Enterprise Software

The technology behind knowledge management

We asked several analysts what tools and approaches they recommend for implementing knowledge management. Here's what they told us.


Even with a knowledge management (KM) strategy in place, the choices faced by CIOs in selecting supporting KM technologies can be daunting. We asked several analysts about the technologies and vendors that companies can use for KM and some of the trends emerging in KM. Here’s what they told us.
This is the third installment in our three-part series on knowledge management. In our first article, "Knowledge management: A vital business practice for CIOs," we took a broad look at knowledge management (KM), and how CIOs should be involved in its implementation. In our second article, “Overcoming the obstacles to knowledge management implementation,” several analysts shared their strategies for dealing with impediments to KM and introducing the practice into your corporate culture.
Document management
Connie Moore, an IT industry analyst at Giga Information Group, sees document management as a KM companion to helping businesses keep better track of their company’s information.

Moore anticipates that companies will use document management to “manage content at more and more granular levels, meaning [through] smaller bits of knowledge,” Moore said.

"Instead of long documents that are hard to traverse, read, and find things in, you'll have more granular content that you can search across and update and read—rather than having to go through and totally change a document,” she said. "I think all the document management and content management vendors are working in that direction.” In terms of the best tools for document management, Moore favors Lotus as an industry leader for KM efforts and technologies.

"Microsoft has knowledge management initiatives, but I think that they're way behind Lotus on knowledge management,” Moore said. “Lotus has thought a lot about the people dynamics and organizational behavior in companies.”

More praise for Lotus
Evan Quinn, director of application strategies for Hurwitz Group, also favors Lotus. He believes businesses must approach KM from three areas:
  1. Through content management
  2. Through collaboration between areas of a company
  3. Through structured research

He also sees a convergence between some of the old document management companies and some of the online analytical processing and business intelligence companies. “On one hand, you might think of a company like Documentum, which has made a strong commitment to content management through their products,” he said.

“On the other side of the spectrum you have companies like Microstrategy , Accrue Software , and Vignette , which are helping companies dig into what’s happening and bring it all together,” Quinn said.

Successful companies will be able to cull the best strategies from each company and tie them together. But so far, that hasn’t happened.

"And, has anybody done it yet? I don't believe so,” said Quinn. “I think it's still in diapers."

Consolidation begs for KM
Greg Dyer, a senior research analyst at International Data Corporation, believes that as businesses consolidate, KM can help them stay connected and share information.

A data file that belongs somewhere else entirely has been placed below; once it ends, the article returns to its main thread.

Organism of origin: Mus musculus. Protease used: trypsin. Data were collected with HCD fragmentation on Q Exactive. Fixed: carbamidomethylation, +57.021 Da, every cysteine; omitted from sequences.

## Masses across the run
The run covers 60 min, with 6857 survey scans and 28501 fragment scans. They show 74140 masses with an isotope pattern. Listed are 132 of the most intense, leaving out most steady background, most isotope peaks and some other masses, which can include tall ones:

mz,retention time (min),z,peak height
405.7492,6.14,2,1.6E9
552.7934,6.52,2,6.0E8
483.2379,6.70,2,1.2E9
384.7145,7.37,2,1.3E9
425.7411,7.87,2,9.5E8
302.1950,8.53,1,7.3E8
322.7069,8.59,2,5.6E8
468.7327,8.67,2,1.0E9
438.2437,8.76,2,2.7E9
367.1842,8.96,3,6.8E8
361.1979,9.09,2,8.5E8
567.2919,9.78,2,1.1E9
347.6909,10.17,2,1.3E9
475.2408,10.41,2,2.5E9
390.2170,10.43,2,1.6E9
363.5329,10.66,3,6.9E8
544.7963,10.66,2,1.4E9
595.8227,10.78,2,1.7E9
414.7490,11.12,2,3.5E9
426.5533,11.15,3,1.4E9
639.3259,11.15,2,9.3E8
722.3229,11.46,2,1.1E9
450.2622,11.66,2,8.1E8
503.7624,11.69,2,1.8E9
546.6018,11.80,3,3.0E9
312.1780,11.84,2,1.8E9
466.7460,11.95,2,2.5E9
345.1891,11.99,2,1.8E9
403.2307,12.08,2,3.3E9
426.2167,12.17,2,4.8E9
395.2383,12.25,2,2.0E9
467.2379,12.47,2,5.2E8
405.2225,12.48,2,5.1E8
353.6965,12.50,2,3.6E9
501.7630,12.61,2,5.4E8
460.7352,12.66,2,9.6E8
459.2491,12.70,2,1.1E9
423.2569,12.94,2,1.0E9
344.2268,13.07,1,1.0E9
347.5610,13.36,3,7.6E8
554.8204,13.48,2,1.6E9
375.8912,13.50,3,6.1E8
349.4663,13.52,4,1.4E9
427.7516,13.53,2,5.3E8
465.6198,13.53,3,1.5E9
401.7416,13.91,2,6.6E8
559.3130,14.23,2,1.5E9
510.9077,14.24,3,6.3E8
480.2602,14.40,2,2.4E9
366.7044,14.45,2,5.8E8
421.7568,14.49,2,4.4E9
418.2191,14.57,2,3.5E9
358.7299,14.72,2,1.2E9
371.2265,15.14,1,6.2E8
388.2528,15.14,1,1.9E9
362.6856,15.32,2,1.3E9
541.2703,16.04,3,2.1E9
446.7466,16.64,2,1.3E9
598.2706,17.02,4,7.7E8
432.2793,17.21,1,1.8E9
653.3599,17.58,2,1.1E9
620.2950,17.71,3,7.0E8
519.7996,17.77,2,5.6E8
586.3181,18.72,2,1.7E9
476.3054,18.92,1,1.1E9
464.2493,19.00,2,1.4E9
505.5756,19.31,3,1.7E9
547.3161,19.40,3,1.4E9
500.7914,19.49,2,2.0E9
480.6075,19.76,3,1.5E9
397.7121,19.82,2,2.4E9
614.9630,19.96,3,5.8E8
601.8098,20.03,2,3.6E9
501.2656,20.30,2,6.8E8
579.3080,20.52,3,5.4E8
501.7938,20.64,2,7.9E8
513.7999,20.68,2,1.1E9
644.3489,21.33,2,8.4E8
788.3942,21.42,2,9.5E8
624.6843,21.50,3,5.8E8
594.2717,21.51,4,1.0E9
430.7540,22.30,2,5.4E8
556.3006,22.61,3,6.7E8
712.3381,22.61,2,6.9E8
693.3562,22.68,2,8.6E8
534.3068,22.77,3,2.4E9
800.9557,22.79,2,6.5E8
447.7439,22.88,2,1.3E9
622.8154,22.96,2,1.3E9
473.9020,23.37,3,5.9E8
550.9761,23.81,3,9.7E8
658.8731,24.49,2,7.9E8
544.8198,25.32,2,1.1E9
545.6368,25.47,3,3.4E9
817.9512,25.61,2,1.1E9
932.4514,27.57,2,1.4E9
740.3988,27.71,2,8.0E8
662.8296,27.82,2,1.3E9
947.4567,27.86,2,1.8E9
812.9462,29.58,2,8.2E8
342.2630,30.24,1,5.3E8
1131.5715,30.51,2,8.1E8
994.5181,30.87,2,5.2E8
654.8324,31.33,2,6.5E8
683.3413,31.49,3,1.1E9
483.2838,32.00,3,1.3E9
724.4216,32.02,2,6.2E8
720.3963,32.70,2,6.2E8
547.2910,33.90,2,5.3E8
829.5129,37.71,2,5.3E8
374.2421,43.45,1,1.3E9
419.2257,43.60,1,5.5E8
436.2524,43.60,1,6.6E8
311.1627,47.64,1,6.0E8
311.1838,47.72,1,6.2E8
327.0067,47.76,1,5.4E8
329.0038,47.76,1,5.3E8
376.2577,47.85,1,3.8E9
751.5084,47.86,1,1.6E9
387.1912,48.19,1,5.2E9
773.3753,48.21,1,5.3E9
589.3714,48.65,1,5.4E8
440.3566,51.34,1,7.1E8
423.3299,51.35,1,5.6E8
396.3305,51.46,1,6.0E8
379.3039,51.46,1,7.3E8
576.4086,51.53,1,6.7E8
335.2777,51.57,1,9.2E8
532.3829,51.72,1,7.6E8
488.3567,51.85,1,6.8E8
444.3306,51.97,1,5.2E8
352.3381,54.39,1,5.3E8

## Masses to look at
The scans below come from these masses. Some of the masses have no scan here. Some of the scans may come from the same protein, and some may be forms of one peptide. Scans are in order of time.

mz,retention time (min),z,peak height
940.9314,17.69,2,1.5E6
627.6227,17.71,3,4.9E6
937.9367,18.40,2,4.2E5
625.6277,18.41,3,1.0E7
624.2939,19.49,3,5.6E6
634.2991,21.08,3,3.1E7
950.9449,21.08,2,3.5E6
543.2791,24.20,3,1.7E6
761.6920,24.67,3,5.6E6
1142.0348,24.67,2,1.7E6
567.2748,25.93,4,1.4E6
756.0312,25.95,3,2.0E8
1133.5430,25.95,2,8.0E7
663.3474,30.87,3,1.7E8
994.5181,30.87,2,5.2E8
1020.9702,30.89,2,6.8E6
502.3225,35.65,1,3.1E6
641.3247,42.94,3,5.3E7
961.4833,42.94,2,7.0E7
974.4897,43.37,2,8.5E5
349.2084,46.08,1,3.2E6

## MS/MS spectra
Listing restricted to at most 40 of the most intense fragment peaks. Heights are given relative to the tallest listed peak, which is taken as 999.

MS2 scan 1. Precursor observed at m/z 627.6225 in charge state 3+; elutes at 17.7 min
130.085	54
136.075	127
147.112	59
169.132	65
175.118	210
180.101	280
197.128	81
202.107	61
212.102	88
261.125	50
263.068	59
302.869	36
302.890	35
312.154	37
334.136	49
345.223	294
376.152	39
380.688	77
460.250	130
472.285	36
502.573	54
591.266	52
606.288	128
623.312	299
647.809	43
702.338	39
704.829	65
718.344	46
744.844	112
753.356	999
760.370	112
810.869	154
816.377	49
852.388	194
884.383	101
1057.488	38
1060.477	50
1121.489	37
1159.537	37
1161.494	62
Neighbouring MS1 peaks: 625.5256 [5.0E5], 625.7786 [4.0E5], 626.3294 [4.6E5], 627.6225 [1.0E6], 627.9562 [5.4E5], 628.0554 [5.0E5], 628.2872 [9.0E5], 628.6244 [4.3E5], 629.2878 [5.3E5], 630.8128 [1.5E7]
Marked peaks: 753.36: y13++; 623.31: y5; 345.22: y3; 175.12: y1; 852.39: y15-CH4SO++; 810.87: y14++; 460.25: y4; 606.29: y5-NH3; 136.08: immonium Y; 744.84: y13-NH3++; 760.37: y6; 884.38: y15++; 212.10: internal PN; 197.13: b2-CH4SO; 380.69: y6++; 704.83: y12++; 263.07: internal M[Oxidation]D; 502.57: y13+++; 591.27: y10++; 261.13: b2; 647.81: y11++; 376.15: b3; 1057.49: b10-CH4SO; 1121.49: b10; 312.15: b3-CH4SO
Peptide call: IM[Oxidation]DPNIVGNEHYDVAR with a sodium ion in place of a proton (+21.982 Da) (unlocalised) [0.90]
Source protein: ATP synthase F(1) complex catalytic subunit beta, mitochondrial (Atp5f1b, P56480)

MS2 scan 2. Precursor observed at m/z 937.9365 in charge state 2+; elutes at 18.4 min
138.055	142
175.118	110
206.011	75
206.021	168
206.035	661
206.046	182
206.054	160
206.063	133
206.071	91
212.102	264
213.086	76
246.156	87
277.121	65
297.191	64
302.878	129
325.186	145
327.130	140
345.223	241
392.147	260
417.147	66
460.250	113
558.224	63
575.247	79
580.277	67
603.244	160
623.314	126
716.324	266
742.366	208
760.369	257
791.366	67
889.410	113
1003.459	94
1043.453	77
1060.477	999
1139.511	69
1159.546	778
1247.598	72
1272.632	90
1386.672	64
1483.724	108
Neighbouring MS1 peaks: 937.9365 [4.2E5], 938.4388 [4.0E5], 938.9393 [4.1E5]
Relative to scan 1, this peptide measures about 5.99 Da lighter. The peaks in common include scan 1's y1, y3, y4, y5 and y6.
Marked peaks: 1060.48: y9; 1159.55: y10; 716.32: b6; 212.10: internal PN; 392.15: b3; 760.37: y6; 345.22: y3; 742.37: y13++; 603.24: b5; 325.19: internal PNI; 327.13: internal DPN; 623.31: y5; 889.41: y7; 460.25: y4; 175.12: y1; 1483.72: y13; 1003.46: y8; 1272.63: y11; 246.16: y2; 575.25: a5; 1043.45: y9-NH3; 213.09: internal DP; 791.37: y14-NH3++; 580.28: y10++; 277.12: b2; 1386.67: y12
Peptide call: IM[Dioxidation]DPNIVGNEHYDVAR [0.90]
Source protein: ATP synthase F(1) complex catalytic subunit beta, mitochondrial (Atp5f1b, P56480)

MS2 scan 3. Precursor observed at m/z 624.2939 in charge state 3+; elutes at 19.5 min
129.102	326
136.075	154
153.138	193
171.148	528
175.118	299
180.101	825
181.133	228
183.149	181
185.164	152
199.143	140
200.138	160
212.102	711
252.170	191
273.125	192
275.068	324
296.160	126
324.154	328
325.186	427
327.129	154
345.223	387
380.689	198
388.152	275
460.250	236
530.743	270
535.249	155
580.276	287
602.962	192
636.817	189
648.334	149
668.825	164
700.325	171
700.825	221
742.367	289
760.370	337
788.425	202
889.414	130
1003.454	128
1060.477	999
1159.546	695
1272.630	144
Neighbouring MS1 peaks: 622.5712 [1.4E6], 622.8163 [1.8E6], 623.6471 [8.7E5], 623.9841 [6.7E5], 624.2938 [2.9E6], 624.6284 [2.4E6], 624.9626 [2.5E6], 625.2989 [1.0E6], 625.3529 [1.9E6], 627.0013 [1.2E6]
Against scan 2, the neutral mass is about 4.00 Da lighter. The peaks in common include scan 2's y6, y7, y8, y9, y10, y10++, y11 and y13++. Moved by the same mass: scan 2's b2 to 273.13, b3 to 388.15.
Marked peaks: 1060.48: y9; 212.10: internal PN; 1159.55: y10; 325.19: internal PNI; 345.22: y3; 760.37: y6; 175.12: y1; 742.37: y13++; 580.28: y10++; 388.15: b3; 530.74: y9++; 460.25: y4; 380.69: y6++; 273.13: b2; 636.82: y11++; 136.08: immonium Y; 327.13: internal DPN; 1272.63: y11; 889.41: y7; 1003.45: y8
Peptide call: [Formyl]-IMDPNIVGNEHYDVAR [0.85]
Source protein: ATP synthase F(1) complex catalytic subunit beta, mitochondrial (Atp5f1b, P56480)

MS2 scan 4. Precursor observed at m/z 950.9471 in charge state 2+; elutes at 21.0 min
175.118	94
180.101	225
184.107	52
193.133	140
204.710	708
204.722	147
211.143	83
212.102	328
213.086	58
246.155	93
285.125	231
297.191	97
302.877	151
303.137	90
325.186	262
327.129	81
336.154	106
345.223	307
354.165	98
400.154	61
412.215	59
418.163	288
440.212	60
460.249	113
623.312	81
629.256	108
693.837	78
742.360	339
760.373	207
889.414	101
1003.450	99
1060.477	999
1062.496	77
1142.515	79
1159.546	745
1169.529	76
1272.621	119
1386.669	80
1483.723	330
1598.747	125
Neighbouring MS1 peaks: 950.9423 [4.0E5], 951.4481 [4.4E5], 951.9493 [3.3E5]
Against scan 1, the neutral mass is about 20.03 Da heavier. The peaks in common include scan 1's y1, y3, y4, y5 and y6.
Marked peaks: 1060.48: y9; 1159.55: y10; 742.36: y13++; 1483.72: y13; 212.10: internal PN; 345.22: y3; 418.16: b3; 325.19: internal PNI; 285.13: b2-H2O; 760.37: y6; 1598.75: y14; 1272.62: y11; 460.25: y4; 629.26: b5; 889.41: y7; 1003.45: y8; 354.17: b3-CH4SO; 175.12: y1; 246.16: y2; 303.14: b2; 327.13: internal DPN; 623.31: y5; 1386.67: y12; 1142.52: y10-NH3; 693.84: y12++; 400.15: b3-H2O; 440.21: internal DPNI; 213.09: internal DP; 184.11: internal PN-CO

"If a guy's working on a project in Australia, the guy sitting in Florida can tap into the network and find out what the guy in Australia has been working on,” Dyer said. ”The way they do that is with intranets, but there's also portal technology, which is the big thing now and it's going to get bigger.”

Dyer compares that concept to individualized Yahoo! pages. Each would include e-mail as well as internal and external resources and would be tailored to each employee’s needs and responsibilities.

Like Quinn and Moore, Dyer also points to Lotus products, especially Raven, a knowledge management suite of tools, as good KM resources. Consulting firms, such as Andersen Consulting and McKinsey & Co., are also focusing on KM.

"And then you have some really small niche software companies that are focusing on KM,” Dyer said. “One is called Tacit Knowledge systems, which has a tool for managing e-mail. So there are big opportunities for the service side, such as consulting, but on the software side there's stuff coming out every week,” Dyer said. “It's just unbelievable."

Portal technology
Dave Yockleson, who tracks IT trends as senior vice president and director of META Group Inc., contends that portal technology has the greatest technological lead over other KM solutions.

“We're also finding that a majority of what were knowledge management efforts have morphed into enterprise portal efforts,” Yockleson said. "Implementing that technology on a broad scale is the next step.”

XML merges with KM
French Caldwell, an analyst with GartnerGroup, sees XML lending its capabilities to KM. So far, XML is mostly being used in some consumer-based customer-relationship management products as well as efforts that allow sales and marketing to share information quickly with product development in order to respond to changes in the marketplace.

It’s also turning up in some supply-chain management XML-based products, allowing companies and enterprises to work more closely and share content and context with their trading partners.

"But I also see XML working into XML-based workflow products,” Caldwell said. “So, if you have XML-based workflow, then you're starting to be able to build into the business some type of middleware business rules on how the content is going to be managed—and it's managed in a way that provides context for every piece of content. I predict we'll see more XML-based workflow products and a lot more automation of work processes within and internal to the enterprise.”
Do you use some of the products or vendors that we’ve mentioned here? Who do you recommend? Post a comment below or send us an e-mail.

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